Impact of the School Based Teacher Recruitment Policy on th | 17386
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Impact of the School Based Teacher Recruitment Policy on the Distribution and Retention of Teachers in Public Secondary Schools in Kenya: A case study of Nyando District


Joash Okello Aloo, Enose M.W. Simatwa1, Ruth A. Nyang’ori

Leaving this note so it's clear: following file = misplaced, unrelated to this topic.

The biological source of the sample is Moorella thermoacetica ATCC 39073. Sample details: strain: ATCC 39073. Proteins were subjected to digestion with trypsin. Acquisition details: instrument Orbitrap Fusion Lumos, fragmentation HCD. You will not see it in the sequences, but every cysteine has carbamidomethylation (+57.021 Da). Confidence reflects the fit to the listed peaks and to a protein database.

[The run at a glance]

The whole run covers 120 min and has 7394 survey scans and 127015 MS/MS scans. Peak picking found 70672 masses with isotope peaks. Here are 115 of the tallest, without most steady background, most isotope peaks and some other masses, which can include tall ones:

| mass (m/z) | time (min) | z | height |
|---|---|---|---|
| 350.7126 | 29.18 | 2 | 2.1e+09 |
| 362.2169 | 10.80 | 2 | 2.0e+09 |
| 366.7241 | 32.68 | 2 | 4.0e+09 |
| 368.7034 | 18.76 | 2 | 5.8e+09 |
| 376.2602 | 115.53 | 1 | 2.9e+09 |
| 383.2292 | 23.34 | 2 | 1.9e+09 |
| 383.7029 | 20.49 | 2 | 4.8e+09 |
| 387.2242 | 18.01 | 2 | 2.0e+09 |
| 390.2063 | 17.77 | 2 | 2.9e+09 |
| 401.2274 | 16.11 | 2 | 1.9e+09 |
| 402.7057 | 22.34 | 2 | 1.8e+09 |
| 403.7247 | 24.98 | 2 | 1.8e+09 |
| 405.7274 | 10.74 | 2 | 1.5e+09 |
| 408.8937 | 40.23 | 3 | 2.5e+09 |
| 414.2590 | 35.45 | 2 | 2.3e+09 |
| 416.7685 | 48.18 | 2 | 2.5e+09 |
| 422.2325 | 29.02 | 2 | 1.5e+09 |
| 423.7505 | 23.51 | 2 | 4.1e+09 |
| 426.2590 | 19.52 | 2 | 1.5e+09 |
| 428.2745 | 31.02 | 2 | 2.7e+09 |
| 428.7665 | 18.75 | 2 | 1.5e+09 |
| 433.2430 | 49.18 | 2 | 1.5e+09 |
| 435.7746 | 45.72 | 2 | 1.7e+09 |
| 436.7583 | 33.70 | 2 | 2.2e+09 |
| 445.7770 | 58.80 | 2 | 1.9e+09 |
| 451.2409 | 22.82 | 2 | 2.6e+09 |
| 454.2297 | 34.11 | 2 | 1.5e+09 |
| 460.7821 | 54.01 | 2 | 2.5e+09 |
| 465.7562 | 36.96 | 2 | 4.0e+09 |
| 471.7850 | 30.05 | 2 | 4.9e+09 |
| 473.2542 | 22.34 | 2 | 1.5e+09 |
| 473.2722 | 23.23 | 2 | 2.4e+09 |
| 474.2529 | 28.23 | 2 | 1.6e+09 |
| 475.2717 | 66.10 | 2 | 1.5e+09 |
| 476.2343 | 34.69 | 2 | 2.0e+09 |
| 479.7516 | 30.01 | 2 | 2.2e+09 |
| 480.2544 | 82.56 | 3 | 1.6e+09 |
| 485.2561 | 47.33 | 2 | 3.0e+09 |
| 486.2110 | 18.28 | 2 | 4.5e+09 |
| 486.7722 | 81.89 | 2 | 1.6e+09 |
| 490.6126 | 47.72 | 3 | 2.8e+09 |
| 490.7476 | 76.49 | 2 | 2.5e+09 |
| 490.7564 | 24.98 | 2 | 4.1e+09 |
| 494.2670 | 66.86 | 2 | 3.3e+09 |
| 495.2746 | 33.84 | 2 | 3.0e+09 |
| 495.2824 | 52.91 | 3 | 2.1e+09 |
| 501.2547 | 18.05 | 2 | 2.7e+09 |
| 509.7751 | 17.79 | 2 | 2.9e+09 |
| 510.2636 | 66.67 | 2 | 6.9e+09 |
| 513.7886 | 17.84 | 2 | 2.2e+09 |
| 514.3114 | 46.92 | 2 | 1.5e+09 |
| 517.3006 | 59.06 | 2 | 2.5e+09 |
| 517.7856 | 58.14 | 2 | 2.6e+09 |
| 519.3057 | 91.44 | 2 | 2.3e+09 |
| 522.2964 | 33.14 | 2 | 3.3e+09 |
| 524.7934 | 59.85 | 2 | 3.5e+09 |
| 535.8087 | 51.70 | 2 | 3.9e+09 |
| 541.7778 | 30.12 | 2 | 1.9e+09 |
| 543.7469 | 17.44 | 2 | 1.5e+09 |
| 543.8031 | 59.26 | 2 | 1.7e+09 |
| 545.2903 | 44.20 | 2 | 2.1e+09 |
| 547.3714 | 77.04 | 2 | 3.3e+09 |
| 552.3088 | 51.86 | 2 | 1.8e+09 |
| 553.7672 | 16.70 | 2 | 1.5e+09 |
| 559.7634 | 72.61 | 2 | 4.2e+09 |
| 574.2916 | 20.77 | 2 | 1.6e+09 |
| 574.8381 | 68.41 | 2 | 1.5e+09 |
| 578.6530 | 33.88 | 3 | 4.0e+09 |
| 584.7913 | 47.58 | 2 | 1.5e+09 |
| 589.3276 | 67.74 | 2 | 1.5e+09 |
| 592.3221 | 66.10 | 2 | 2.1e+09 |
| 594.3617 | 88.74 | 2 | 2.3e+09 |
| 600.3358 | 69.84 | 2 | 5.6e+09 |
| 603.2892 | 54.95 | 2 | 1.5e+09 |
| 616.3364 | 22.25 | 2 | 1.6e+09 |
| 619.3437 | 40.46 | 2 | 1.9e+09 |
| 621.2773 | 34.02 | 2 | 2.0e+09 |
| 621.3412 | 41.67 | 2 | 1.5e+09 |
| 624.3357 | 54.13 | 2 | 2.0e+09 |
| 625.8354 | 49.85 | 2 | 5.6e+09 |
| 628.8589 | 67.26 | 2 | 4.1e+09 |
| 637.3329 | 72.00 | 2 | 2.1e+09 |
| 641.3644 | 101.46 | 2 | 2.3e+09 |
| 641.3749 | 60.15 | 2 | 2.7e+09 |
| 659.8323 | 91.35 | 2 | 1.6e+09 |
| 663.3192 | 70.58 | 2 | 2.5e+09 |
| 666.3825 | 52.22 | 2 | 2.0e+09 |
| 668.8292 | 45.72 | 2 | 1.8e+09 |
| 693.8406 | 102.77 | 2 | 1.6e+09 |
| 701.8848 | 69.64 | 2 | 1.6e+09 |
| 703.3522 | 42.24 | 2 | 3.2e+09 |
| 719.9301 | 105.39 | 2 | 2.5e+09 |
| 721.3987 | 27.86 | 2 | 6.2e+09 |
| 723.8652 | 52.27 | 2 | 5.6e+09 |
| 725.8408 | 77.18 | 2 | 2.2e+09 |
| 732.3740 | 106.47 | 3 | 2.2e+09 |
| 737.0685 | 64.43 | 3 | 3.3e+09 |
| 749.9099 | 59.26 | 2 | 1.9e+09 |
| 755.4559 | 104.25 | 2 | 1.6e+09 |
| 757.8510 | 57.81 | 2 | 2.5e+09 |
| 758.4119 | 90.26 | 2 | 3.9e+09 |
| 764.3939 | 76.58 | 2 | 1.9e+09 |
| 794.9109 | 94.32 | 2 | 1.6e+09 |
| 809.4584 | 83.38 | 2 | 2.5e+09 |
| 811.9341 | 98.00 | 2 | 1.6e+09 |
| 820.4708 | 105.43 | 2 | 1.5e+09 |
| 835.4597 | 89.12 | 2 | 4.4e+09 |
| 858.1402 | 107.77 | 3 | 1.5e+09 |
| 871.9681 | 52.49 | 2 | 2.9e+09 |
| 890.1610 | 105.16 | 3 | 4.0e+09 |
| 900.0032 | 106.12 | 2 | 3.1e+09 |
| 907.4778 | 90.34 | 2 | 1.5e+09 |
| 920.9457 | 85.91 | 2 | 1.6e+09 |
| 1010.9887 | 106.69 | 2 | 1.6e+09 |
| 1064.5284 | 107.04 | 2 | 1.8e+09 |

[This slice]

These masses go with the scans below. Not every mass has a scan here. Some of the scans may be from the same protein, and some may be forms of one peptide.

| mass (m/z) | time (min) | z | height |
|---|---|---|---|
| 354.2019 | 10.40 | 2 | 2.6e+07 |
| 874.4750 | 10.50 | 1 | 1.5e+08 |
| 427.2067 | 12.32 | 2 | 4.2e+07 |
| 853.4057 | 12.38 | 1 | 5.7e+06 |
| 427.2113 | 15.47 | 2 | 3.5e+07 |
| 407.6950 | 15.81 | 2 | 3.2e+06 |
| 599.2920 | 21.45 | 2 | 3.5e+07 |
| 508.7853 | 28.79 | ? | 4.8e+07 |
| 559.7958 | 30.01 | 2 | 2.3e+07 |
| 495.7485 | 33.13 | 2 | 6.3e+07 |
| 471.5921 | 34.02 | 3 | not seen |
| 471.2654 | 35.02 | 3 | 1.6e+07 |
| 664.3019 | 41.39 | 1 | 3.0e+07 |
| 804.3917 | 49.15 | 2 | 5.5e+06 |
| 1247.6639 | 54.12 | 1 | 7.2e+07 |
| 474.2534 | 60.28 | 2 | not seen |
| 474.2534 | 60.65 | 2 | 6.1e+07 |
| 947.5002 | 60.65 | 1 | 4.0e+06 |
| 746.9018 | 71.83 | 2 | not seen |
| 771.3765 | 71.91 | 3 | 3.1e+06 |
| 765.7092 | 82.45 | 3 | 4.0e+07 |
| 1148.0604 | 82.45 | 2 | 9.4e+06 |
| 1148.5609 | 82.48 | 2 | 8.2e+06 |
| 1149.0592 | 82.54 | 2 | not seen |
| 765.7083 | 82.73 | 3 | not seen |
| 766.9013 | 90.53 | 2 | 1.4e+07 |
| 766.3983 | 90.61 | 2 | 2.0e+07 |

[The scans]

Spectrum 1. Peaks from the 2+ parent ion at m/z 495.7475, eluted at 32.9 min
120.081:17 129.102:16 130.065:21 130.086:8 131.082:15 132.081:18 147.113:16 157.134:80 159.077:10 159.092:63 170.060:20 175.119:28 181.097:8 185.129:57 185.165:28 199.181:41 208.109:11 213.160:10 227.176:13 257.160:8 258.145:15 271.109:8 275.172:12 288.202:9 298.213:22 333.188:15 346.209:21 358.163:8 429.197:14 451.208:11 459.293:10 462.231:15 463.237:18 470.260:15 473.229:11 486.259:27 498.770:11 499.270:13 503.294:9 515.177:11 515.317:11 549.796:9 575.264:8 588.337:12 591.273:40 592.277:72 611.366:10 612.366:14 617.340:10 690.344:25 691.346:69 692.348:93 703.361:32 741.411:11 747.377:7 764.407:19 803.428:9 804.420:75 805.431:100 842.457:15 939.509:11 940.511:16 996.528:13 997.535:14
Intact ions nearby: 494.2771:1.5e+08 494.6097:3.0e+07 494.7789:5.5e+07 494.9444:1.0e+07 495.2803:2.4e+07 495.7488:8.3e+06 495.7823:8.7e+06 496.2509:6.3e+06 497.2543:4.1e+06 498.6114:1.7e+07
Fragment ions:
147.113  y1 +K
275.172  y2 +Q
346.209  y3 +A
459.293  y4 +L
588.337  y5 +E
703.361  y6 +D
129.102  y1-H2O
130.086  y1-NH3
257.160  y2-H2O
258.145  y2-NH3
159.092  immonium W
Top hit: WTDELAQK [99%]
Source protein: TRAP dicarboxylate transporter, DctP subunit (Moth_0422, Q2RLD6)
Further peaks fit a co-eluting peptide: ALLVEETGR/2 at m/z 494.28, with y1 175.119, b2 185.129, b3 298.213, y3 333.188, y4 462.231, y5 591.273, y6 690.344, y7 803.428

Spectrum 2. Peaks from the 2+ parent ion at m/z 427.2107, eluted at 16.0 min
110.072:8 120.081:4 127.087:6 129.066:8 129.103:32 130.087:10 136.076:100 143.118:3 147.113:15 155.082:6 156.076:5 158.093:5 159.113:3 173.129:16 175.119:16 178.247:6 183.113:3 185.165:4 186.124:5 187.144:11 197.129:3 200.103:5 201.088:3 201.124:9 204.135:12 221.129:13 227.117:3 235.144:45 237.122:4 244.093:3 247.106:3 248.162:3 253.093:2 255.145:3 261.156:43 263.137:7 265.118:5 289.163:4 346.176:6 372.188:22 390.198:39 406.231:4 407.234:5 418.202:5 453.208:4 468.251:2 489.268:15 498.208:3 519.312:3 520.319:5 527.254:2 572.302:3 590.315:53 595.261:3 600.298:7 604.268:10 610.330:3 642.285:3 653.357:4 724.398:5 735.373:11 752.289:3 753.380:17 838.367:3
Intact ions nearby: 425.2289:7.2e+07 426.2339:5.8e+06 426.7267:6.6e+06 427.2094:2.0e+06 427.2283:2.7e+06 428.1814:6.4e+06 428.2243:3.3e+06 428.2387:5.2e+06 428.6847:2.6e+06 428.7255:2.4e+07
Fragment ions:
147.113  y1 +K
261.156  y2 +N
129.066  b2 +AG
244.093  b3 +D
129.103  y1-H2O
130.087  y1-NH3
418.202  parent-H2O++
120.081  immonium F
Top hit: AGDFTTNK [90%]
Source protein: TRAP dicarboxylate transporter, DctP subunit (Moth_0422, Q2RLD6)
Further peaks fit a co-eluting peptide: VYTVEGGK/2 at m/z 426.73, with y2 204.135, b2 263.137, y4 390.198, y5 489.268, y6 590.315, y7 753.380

The government of Kenya introduced school based teacher recruitment policy in public secondary schools in the year 2001. This was a departure from the former supply-driven teacher recruitment program, which had been in force since the inception of Teachers Service Commission in 1967.The school based teacher recruitment system was intended to enhance teacher retention, equity in teacher distribution and efficiency in teacher recruitment practices in public secondary schools. However, the school based teacher recruitment policy has faced incessant challenges in public secondary schools in Nyando District since its inception ten years ago. Some of the challenges include poor distribution and retention of teachers in schools with allegations that the exercise is marred by irregularities and local intrigues, thus affecting efficiency of the recruitment exercise. The purpose of the study was to investigate into the implementation of school based teacher recruitment policy in public secondary schools in Nyando District. Discrepancy model was adapted to guide the study. A descriptive survey research design was used in the study. The study population consisted of 49 head teachers of public secondary schools and the Provincial Director of Education (Nyanza province). Stratified random sampling technique was used to sample 26 head teachers from 39 gazetted hardship schools and 5 head teachers from 10 non-hardship schools and thus a sample size of 31 head teachers was used in this study. Saturated sampling technique was used to select one Provincial Director of Education. Questionnaires and document analysis schedules were used to collect data from both Provincial Director of Education and head teachers; in addition in-depth interview was used to collect more information from the Provincial Director of Education. Validity and reliability of the instruments was determined before use. Quantitative data was analysed by use descriptive statistics in form of counts, frequencies and percentages. Qualitative data was analysed for content as themes and sub-themes emerged. The study established that there was disparity in distribution of subject teachers with some being evenly distributed and others being unevenly distributed contrary to the aim of the policy. However, distribution of teachers across schools was found to have improved. The study revealed that the recruitment practice was fairly efficient. The study revealed that teacher retention had slightly improved. The study concluded that the policy had not fully achieved its intended objectives and recommended that the policy be reviewed from time to time to enable it to address the emerging issues. The findings of this study will help the policy makers at Ministry of Education to develop recruitment framework that is effective and efficient.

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